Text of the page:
What does that voice sound like? It sounds shrill. Ranty. It sounds like it’s fueled by vengeance and a half dozen Red Bulls, an energy drink that Don Jr. mentions multiple times in the book. In public appearances, he works himself into the type of lather that his father generally avoids. In writing, well —

“I consider myself a s--t-talker par excellence,” he writes on page 9.

Barack Obama’s name is spelled incorrectly on p. 170.

In a chapter titled “Not Exactly the Statue of Liberty,” he cites data from the Center for Immigration Studies, which has repudiated its designation as a hate group by the Southern Poverty Law Center.

“For far too long the Left hammered away at our values and we did nothing,” writes Sen. Ted Cruz (R-Texas) — once “Lyin’ Ted,” according to Don Jr.’s father — in a blurb of praise on the back cover. “Donald Trump Jr.’s new book is a roadmap on how we fight back.”

The book has ranked in Amazon’s Top 10 sellers, although Don Jr. has had some help from his father’s campaign. Last week, the Republican National Committee promised signed copies of the book to anyone who contributed $50 or more to Trump’s reelection.

“As long as it paid the publisher the fair market value for the books, the RNC can do this and Don Jr. gets paid,” said Jordan Libowitz, communications director for Citizens for Responsibility and Ethics in Washington. “Another way the Republican political apparatus is lining the pockets of the Trump family.”

The rollout of “Triggered” began smoothly Oct. 30 with “Fox and Friends,” where Don Jr. claimed that he basically grew up in the Rust Belt because the elite boarding school he attended is located in a former steel town in Pennsylvania. (Students there wear blazers and ties; classes are referred to as “forms” in the tradition of British nomenclature.) On “CBS This Morning” on Nov. 5, he made an oblique reference to “what I’ve been through for the last few years.” Later that afternoon, he was more explicit on Dana Loesch’s talk-radio show.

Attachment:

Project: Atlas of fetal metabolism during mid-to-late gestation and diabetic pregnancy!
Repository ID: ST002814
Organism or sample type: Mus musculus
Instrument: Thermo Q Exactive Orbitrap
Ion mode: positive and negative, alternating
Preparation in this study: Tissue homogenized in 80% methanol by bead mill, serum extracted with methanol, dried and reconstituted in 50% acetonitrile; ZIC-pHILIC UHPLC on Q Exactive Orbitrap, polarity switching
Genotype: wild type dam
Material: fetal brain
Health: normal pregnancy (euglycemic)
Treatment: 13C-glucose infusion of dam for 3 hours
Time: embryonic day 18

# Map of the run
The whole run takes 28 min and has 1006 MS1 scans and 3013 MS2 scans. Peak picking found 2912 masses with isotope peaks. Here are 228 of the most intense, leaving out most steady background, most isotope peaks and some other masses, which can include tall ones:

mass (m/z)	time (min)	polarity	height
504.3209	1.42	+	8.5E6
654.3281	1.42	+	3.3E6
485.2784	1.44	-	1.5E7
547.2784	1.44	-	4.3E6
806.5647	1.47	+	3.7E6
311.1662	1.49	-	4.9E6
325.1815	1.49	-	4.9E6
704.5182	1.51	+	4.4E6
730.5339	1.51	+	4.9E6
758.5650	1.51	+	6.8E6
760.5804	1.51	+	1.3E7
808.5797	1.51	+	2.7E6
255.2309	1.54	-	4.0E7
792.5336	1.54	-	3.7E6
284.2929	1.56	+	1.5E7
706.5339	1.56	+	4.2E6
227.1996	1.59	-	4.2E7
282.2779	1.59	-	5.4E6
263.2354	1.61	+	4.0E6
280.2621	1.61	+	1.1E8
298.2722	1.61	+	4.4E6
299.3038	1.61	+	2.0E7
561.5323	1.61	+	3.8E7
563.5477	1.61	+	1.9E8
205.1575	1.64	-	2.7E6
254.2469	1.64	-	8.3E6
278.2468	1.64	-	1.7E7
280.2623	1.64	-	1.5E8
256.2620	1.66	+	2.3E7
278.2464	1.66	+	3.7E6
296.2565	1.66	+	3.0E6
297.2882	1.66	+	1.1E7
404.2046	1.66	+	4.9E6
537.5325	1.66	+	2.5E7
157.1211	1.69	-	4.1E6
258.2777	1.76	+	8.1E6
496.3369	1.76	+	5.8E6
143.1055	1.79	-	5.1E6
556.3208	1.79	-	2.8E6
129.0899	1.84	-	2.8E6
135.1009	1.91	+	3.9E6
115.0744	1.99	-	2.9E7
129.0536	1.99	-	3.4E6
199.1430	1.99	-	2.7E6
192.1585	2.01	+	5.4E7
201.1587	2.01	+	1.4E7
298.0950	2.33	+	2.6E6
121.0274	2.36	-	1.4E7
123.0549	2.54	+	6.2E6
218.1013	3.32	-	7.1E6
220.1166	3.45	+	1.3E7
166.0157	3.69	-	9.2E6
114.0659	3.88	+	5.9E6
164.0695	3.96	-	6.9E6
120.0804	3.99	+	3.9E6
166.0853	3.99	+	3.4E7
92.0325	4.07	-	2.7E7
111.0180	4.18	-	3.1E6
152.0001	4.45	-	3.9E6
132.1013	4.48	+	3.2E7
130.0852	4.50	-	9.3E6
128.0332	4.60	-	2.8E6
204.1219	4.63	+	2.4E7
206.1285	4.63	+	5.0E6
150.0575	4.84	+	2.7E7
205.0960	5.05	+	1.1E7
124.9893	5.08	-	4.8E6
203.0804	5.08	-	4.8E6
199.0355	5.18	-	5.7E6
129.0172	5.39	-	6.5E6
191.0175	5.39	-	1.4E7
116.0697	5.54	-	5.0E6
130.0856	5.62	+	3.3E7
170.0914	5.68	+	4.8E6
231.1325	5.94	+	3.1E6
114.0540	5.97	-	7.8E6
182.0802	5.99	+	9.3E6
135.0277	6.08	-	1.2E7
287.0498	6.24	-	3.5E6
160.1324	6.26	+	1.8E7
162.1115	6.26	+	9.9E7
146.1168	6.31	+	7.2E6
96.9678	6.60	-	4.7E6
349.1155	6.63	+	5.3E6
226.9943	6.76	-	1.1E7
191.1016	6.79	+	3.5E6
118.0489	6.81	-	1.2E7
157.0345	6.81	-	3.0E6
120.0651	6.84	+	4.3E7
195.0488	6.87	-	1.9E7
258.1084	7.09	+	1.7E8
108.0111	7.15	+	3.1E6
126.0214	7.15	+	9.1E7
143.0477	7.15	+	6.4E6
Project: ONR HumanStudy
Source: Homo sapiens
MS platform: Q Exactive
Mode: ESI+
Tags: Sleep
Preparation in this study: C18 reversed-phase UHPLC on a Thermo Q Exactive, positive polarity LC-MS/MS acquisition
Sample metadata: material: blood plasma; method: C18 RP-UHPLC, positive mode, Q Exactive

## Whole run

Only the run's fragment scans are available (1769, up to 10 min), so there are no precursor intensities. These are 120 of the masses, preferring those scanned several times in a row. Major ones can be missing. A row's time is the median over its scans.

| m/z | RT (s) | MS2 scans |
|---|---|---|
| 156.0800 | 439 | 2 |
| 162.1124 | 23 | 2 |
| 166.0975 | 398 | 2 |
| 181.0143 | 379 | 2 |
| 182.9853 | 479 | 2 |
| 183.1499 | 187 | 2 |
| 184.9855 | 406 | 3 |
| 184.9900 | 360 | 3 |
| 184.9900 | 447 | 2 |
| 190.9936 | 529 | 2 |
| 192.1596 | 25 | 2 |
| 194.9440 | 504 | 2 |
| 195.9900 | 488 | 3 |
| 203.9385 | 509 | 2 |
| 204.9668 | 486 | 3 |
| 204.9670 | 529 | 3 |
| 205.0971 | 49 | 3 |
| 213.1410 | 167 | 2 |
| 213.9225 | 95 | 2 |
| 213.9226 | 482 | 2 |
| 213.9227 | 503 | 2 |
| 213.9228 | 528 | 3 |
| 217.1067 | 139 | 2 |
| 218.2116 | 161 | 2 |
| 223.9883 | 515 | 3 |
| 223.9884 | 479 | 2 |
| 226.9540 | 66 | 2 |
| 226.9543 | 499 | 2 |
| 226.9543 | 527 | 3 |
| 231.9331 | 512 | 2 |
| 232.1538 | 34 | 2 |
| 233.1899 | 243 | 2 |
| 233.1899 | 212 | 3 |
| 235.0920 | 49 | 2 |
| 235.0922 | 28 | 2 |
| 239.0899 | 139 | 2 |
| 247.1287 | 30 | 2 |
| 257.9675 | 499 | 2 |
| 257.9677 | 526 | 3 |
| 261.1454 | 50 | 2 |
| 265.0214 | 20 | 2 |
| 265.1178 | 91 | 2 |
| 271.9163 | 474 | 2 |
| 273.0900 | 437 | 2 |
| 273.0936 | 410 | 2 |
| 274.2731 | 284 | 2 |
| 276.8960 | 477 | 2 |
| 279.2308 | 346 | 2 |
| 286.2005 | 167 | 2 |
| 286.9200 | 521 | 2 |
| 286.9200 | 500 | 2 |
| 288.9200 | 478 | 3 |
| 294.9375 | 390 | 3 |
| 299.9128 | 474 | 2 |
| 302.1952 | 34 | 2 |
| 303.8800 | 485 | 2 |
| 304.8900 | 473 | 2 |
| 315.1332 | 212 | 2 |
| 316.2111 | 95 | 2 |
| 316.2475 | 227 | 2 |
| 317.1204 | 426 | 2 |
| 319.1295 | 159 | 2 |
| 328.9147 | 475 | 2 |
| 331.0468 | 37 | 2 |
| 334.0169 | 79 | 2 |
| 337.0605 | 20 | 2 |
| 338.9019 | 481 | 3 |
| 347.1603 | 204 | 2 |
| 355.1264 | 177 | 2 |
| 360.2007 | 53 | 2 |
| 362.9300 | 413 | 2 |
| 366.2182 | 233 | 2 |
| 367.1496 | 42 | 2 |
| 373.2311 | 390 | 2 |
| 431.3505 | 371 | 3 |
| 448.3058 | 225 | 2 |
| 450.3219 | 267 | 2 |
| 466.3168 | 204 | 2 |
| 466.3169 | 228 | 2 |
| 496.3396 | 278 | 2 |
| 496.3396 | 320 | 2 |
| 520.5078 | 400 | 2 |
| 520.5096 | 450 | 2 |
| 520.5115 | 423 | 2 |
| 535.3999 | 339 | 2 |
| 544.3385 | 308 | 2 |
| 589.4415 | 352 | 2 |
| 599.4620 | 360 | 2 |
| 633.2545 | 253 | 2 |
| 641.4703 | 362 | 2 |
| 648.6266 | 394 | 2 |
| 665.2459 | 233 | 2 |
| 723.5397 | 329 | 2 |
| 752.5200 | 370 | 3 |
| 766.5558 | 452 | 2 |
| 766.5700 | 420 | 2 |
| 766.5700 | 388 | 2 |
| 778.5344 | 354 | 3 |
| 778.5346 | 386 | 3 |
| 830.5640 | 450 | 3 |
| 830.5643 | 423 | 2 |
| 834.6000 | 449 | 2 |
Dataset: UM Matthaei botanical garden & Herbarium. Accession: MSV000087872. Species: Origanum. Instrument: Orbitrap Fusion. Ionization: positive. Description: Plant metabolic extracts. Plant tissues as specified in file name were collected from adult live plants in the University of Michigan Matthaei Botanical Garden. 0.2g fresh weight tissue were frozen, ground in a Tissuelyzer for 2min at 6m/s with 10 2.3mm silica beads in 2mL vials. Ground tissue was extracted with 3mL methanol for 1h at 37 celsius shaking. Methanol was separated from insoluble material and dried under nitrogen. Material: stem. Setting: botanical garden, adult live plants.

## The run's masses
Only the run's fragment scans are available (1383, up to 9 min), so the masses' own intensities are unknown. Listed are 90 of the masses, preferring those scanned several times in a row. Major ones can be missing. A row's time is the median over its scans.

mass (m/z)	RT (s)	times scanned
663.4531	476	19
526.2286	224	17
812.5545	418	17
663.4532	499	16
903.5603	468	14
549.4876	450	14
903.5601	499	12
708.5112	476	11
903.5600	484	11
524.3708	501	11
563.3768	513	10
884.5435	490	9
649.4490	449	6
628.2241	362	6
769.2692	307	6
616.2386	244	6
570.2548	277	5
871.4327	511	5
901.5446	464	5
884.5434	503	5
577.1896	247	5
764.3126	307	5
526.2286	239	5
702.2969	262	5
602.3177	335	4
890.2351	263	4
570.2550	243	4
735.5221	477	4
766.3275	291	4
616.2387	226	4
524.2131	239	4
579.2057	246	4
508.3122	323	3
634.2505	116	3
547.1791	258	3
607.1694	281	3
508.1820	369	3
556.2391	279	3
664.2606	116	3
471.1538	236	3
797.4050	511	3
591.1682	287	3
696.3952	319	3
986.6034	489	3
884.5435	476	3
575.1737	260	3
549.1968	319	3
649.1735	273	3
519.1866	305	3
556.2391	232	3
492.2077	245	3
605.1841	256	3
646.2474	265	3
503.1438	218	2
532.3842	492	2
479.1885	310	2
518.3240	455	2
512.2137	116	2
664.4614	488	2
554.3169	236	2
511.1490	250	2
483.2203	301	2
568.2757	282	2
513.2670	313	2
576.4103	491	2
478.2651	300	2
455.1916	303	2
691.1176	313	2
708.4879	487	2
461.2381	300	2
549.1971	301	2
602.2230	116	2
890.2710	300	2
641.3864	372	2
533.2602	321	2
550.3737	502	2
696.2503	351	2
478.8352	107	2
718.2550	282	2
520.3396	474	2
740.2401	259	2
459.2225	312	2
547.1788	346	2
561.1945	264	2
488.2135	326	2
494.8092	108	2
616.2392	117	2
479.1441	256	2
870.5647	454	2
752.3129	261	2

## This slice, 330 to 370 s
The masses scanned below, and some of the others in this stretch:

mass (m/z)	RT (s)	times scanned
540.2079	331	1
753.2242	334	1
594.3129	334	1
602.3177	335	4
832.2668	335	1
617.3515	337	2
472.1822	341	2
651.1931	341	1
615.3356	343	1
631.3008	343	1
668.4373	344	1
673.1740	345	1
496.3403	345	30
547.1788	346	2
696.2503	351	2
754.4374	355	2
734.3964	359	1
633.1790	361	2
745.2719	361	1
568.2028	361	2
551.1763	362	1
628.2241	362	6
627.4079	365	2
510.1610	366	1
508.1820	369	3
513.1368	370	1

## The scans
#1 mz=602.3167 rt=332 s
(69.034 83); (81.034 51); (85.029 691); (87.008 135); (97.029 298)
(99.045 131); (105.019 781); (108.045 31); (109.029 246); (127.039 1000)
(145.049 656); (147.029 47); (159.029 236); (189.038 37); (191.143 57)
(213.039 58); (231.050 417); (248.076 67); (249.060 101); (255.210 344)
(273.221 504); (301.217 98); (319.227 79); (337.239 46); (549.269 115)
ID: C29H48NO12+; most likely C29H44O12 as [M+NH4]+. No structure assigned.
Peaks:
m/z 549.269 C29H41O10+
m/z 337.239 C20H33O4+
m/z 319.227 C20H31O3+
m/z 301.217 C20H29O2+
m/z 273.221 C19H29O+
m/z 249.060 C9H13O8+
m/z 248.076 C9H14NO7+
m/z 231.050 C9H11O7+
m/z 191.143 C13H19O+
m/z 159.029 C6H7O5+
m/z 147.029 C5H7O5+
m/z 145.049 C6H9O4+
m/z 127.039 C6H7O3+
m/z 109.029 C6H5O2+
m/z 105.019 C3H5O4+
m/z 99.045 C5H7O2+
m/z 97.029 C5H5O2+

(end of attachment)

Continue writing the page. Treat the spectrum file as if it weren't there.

“You back me into a corner, and threaten my life and my family for two and a half years, and guess what, boys and girls?” he told the former spokesperson for the National Rifle Association. “I’m gonna fight back.”

The fighting back is contagious. On Thursday, “The View” co-host Meghan McCain told him that he and his family have “put a lot of people through a lot of pain.” On Sunday, nationalist trolls disrupted Don Jr.’s book event at UCLA, as part of a turf war launched by the extreme wing of the pro-Trump right.

But on Tuesday, at the Trump International Hotel, the reception was warm. The book event started a half-hour late, and by then a couple hundred people were lined up for a photo. Some of them felt abused for their Trump support, just as Don Jr. writes about in “TRIGGERED.”

Fashion designer Andre Soriano was mingling in the lobby and holding a copy of the book. He created the “MAGA” gown that musician Joy Villa wore at the 2017 Grammy Awards, and says he has lost friends and job opportunities because of his politics. He thinks Don Jr. and his family represent compassion and class.

“I think they have a very good message,” said Soriano, wearing a black peacoat and a cascade of pearls. “You know, it’s so hard for me to really see what’s happening in our great nation, because there’s so much divisiveness and hatred that’s going on.”

On the way out of the hotel, this reporter attempted to engage a well-dressed woman who had three copies of “TRIGGERED” wedged into her purse. She responded with a look of disgust. “No, you’re fake news,” she said. “We love President Trump and we love Don Junior.”

The reporter turned to leave and nearly ran into Jacob Wohl, the right-wing agitator who has tried to defame various Democrats through “investigations” that generate nothing but weird stunts and empty promises. Wohl, wearing a sharp suit, swaggered into the president’s lobby like he belonged among the wounded wealthy, the “vaccine injured,” and the s--- talkers par excellence.